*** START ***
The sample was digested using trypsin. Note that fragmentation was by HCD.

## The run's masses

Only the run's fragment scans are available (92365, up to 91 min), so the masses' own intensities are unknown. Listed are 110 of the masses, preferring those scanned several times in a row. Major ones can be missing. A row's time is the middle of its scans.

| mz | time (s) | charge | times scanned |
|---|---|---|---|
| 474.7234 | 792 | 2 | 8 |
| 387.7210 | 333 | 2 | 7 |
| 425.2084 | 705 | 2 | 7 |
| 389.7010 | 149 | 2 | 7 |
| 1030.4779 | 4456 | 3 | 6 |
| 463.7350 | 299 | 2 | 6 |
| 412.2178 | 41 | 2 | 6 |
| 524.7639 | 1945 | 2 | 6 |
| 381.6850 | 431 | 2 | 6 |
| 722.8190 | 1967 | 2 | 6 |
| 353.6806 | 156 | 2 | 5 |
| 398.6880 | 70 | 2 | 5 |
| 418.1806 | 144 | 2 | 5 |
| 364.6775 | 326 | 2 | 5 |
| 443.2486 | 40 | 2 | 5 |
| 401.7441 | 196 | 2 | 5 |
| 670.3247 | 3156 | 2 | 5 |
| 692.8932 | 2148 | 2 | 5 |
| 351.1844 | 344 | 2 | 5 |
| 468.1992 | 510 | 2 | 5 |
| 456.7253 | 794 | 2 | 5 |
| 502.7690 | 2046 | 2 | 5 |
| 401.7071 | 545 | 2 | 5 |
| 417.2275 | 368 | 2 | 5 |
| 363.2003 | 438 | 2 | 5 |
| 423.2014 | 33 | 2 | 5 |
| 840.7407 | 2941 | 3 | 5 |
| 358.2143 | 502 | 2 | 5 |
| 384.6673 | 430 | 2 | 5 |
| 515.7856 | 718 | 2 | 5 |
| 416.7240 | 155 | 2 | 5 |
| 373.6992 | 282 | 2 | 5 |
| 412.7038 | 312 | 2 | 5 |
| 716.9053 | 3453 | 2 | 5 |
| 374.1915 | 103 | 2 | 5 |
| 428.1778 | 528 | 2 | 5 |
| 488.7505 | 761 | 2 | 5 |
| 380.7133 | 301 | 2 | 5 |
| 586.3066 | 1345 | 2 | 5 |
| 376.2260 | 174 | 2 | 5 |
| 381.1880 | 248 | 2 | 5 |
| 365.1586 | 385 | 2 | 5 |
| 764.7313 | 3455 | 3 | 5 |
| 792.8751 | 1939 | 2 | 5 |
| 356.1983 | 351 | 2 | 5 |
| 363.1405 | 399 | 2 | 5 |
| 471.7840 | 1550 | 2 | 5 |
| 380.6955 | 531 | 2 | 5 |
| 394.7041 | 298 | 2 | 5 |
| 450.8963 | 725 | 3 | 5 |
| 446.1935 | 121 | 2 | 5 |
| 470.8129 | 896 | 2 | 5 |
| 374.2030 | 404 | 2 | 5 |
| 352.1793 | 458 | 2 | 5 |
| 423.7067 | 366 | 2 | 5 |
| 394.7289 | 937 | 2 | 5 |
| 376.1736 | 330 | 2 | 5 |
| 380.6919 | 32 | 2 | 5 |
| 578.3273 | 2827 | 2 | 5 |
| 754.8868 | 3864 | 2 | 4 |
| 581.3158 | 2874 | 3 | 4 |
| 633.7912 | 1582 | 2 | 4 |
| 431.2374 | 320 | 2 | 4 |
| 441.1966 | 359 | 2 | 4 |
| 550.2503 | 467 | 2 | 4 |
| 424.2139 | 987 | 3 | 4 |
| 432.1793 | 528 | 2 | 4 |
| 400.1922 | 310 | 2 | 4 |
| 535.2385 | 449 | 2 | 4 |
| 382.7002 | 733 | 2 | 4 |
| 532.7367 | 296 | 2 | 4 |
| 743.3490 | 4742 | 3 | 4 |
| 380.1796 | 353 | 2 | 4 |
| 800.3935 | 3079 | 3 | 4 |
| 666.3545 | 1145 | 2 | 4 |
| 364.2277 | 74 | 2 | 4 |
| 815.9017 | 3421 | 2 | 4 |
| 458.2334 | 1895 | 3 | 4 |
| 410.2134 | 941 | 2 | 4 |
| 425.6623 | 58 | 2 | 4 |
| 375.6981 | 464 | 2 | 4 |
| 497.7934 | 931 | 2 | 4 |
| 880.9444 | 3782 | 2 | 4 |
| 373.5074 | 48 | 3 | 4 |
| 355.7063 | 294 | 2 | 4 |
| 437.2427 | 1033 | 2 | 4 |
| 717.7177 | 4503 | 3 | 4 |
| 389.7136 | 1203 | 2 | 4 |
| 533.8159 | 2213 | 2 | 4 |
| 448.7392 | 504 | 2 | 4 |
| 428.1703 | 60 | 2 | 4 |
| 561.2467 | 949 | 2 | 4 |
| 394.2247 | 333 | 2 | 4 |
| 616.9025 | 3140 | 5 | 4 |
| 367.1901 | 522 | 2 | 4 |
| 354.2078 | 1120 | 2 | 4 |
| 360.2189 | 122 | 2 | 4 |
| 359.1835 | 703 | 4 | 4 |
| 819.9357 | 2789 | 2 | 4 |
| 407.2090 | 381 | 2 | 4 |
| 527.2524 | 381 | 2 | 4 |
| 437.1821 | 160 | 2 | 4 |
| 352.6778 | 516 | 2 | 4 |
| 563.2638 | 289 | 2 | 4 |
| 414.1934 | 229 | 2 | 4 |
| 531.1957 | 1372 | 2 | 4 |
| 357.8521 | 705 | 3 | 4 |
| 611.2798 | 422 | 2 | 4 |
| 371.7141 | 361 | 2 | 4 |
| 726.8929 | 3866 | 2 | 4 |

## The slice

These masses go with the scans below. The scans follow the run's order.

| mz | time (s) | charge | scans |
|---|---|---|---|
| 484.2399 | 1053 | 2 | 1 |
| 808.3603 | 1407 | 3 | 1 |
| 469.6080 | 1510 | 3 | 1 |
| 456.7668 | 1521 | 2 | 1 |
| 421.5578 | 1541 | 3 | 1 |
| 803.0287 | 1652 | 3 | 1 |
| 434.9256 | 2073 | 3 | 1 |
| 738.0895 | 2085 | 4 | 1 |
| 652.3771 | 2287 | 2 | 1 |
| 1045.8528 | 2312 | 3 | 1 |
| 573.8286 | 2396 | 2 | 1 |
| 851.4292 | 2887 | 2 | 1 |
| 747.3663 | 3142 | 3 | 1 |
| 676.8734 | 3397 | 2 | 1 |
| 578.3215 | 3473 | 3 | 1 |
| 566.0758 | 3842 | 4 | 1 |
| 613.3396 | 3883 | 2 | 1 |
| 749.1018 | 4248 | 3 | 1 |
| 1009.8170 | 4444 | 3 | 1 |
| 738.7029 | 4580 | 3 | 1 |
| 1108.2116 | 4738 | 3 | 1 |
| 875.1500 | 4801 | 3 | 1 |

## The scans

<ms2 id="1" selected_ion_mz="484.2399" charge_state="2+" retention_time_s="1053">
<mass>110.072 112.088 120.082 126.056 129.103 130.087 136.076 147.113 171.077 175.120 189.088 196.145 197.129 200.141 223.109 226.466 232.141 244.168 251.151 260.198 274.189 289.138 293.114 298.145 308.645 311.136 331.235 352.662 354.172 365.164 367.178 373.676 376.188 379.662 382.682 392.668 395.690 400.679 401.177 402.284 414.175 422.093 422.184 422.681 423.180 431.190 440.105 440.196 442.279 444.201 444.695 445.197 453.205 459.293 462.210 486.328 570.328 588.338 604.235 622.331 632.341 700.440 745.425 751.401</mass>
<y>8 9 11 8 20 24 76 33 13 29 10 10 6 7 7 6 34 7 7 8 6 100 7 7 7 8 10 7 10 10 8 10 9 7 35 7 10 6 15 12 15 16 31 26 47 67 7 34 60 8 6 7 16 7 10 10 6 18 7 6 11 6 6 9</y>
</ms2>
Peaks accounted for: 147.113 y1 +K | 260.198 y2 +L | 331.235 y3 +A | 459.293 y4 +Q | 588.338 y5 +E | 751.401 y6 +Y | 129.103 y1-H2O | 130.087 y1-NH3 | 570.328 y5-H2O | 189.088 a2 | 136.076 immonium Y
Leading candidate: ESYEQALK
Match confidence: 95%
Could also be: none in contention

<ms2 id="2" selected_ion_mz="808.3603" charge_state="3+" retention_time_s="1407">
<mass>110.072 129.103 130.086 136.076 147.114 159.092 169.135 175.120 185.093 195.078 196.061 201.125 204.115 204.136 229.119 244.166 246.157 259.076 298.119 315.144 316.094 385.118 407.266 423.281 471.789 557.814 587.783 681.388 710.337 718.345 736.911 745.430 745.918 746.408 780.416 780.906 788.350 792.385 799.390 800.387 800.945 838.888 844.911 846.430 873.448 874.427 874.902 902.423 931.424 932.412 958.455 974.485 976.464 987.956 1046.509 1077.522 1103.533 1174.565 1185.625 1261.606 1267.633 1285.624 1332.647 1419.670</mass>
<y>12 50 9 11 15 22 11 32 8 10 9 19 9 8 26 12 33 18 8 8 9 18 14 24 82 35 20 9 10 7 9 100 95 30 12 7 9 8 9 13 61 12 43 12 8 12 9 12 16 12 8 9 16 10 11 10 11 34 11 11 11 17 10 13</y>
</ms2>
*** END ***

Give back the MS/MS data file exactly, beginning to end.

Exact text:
The sample was digested using trypsin. Note that fragmentation was by HCD.

## The run's masses

Only the run's fragment scans are available (92365, up to 91 min), so the masses' own intensities are unknown. Listed are 110 of the masses, preferring those scanned several times in a row. Major ones can be missing. A row's time is the middle of its scans.

| mz | time (s) | charge | times scanned |
|---|---|---|---|
| 474.7234 | 792 | 2 | 8 |
| 387.7210 | 333 | 2 | 7 |
| 425.2084 | 705 | 2 | 7 |
| 389.7010 | 149 | 2 | 7 |
| 1030.4779 | 4456 | 3 | 6 |
| 463.7350 | 299 | 2 | 6 |
| 412.2178 | 41 | 2 | 6 |
| 524.7639 | 1945 | 2 | 6 |
| 381.6850 | 431 | 2 | 6 |
| 722.8190 | 1967 | 2 | 6 |
| 353.6806 | 156 | 2 | 5 |
| 398.6880 | 70 | 2 | 5 |
| 418.1806 | 144 | 2 | 5 |
| 364.6775 | 326 | 2 | 5 |
| 443.2486 | 40 | 2 | 5 |
| 401.7441 | 196 | 2 | 5 |
| 670.3247 | 3156 | 2 | 5 |
| 692.8932 | 2148 | 2 | 5 |
| 351.1844 | 344 | 2 | 5 |
| 468.1992 | 510 | 2 | 5 |
| 456.7253 | 794 | 2 | 5 |
| 502.7690 | 2046 | 2 | 5 |
| 401.7071 | 545 | 2 | 5 |
| 417.2275 | 368 | 2 | 5 |
| 363.2003 | 438 | 2 | 5 |
| 423.2014 | 33 | 2 | 5 |
| 840.7407 | 2941 | 3 | 5 |
| 358.2143 | 502 | 2 | 5 |
| 384.6673 | 430 | 2 | 5 |
| 515.7856 | 718 | 2 | 5 |
| 416.7240 | 155 | 2 | 5 |
| 373.6992 | 282 | 2 | 5 |
| 412.7038 | 312 | 2 | 5 |
| 716.9053 | 3453 | 2 | 5 |
| 374.1915 | 103 | 2 | 5 |
| 428.1778 | 528 | 2 | 5 |
| 488.7505 | 761 | 2 | 5 |
| 380.7133 | 301 | 2 | 5 |
| 586.3066 | 1345 | 2 | 5 |
| 376.2260 | 174 | 2 | 5 |
| 381.1880 | 248 | 2 | 5 |
| 365.1586 | 385 | 2 | 5 |
| 764.7313 | 3455 | 3 | 5 |
| 792.8751 | 1939 | 2 | 5 |
| 356.1983 | 351 | 2 | 5 |
| 363.1405 | 399 | 2 | 5 |
| 471.7840 | 1550 | 2 | 5 |
| 380.6955 | 531 | 2 | 5 |
| 394.7041 | 298 | 2 | 5 |
| 450.8963 | 725 | 3 | 5 |
| 446.1935 | 121 | 2 | 5 |
| 470.8129 | 896 | 2 | 5 |
| 374.2030 | 404 | 2 | 5 |
| 352.1793 | 458 | 2 | 5 |
| 423.7067 | 366 | 2 | 5 |
| 394.7289 | 937 | 2 | 5 |
| 376.1736 | 330 | 2 | 5 |
| 380.6919 | 32 | 2 | 5 |
| 578.3273 | 2827 | 2 | 5 |
| 754.8868 | 3864 | 2 | 4 |
| 581.3158 | 2874 | 3 | 4 |
| 633.7912 | 1582 | 2 | 4 |
| 431.2374 | 320 | 2 | 4 |
| 441.1966 | 359 | 2 | 4 |
| 550.2503 | 467 | 2 | 4 |
| 424.2139 | 987 | 3 | 4 |
| 432.1793 | 528 | 2 | 4 |
| 400.1922 | 310 | 2 | 4 |
| 535.2385 | 449 | 2 | 4 |
| 382.7002 | 733 | 2 | 4 |
| 532.7367 | 296 | 2 | 4 |
| 743.3490 | 4742 | 3 | 4 |
| 380.1796 | 353 | 2 | 4 |
| 800.3935 | 3079 | 3 | 4 |
| 666.3545 | 1145 | 2 | 4 |
| 364.2277 | 74 | 2 | 4 |
| 815.9017 | 3421 | 2 | 4 |
| 458.2334 | 1895 | 3 | 4 |
| 410.2134 | 941 | 2 | 4 |
| 425.6623 | 58 | 2 | 4 |
| 375.6981 | 464 | 2 | 4 |
| 497.7934 | 931 | 2 | 4 |
| 880.9444 | 3782 | 2 | 4 |
| 373.5074 | 48 | 3 | 4 |
| 355.7063 | 294 | 2 | 4 |
| 437.2427 | 1033 | 2 | 4 |
| 717.7177 | 4503 | 3 | 4 |
| 389.7136 | 1203 | 2 | 4 |
| 533.8159 | 2213 | 2 | 4 |
| 448.7392 | 504 | 2 | 4 |
| 428.1703 | 60 | 2 | 4 |
| 561.2467 | 949 | 2 | 4 |
| 394.2247 | 333 | 2 | 4 |
| 616.9025 | 3140 | 5 | 4 |
| 367.1901 | 522 | 2 | 4 |
| 354.2078 | 1120 | 2 | 4 |
| 360.2189 | 122 | 2 | 4 |
| 359.1835 | 703 | 4 | 4 |
| 819.9357 | 2789 | 2 | 4 |
| 407.2090 | 381 | 2 | 4 |
| 527.2524 | 381 | 2 | 4 |
| 437.1821 | 160 | 2 | 4 |
| 352.6778 | 516 | 2 | 4 |
| 563.2638 | 289 | 2 | 4 |
| 414.1934 | 229 | 2 | 4 |
| 531.1957 | 1372 | 2 | 4 |
| 357.8521 | 705 | 3 | 4 |
| 611.2798 | 422 | 2 | 4 |
| 371.7141 | 361 | 2 | 4 |
| 726.8929 | 3866 | 2 | 4 |

## The slice

These masses go with the scans below. The scans follow the run's order.

| mz | time (s) | charge | scans |
|---|---|---|---|
| 484.2399 | 1053 | 2 | 1 |
| 808.3603 | 1407 | 3 | 1 |
| 469.6080 | 1510 | 3 | 1 |
| 456.7668 | 1521 | 2 | 1 |
| 421.5578 | 1541 | 3 | 1 |
| 803.0287 | 1652 | 3 | 1 |
| 434.9256 | 2073 | 3 | 1 |
| 738.0895 | 2085 | 4 | 1 |
| 652.3771 | 2287 | 2 | 1 |
| 1045.8528 | 2312 | 3 | 1 |
| 573.8286 | 2396 | 2 | 1 |
| 851.4292 | 2887 | 2 | 1 |
| 747.3663 | 3142 | 3 | 1 |
| 676.8734 | 3397 | 2 | 1 |
| 578.3215 | 3473 | 3 | 1 |
| 566.0758 | 3842 | 4 | 1 |
| 613.3396 | 3883 | 2 | 1 |
| 749.1018 | 4248 | 3 | 1 |
| 1009.8170 | 4444 | 3 | 1 |
| 738.7029 | 4580 | 3 | 1 |
| 1108.2116 | 4738 | 3 | 1 |
| 875.1500 | 4801 | 3 | 1 |

## The scans

<ms2 id="1" selected_ion_mz="484.2399" charge_state="2+" retention_time_s="1053">
<mass>110.072 112.088 120.082 126.056 129.103 130.087 136.076 147.113 171.077 175.120 189.088 196.145 197.129 200.141 223.109 226.466 232.141 244.168 251.151 260.198 274.189 289.138 293.114 298.145 308.645 311.136 331.235 352.662 354.172 365.164 367.178 373.676 376.188 379.662 382.682 392.668 395.690 400.679 401.177 402.284 414.175 422.093 422.184 422.681 423.180 431.190 440.105 440.196 442.279 444.201 444.695 445.197 453.205 459.293 462.210 486.328 570.328 588.338 604.235 622.331 632.341 700.440 745.425 751.401</mass>
<y>8 9 11 8 20 24 76 33 13 29 10 10 6 7 7 6 34 7 7 8 6 100 7 7 7 8 10 7 10 10 8 10 9 7 35 7 10 6 15 12 15 16 31 26 47 67 7 34 60 8 6 7 16 7 10 10 6 18 7 6 11 6 6 9</y>
</ms2>
Peaks accounted for: 147.113 y1 +K | 260.198 y2 +L | 331.235 y3 +A | 459.293 y4 +Q | 588.338 y5 +E | 751.401 y6 +Y | 129.103 y1-H2O | 130.087 y1-NH3 | 570.328 y5-H2O | 189.088 a2 | 136.076 immonium Y
Leading candidate: ESYEQALK
Match confidence: 95%
Could also be: none in contention

<ms2 id="2" selected_ion_mz="808.3603" charge_state="3+" retention_time_s="1407">
<mass>110.072 129.103 130.086 136.076 147.114 159.092 169.135 175.120 185.093 195.078 196.061 201.125 204.115 204.136 229.119 244.166 246.157 259.076 298.119 315.144 316.094 385.118 407.266 423.281 471.789 557.814 587.783 681.388 710.337 718.345 736.911 745.430 745.918 746.408 780.416 780.906 788.350 792.385 799.390 800.387 800.945 838.888 844.911 846.430 873.448 874.427 874.902 902.423 931.424 932.412 958.455 974.485 976.464 987.956 1046.509 1077.522 1103.533 1174.565 1185.625 1261.606 1267.633 1285.624 1332.647 1419.670</mass>
<y>12 50 9 11 15 22 11 32 8 10 9 19 9 8 26 12 33 18 8 8 9 18 14 24 82 35 20 9 10 7 9 100 95 30 12 7 9 8 9 13 61 12 43 12 8 12 9 12 16 12 8 9 16 10 11 10 11 34 11 11 11 17 10 13</y>
</ms2>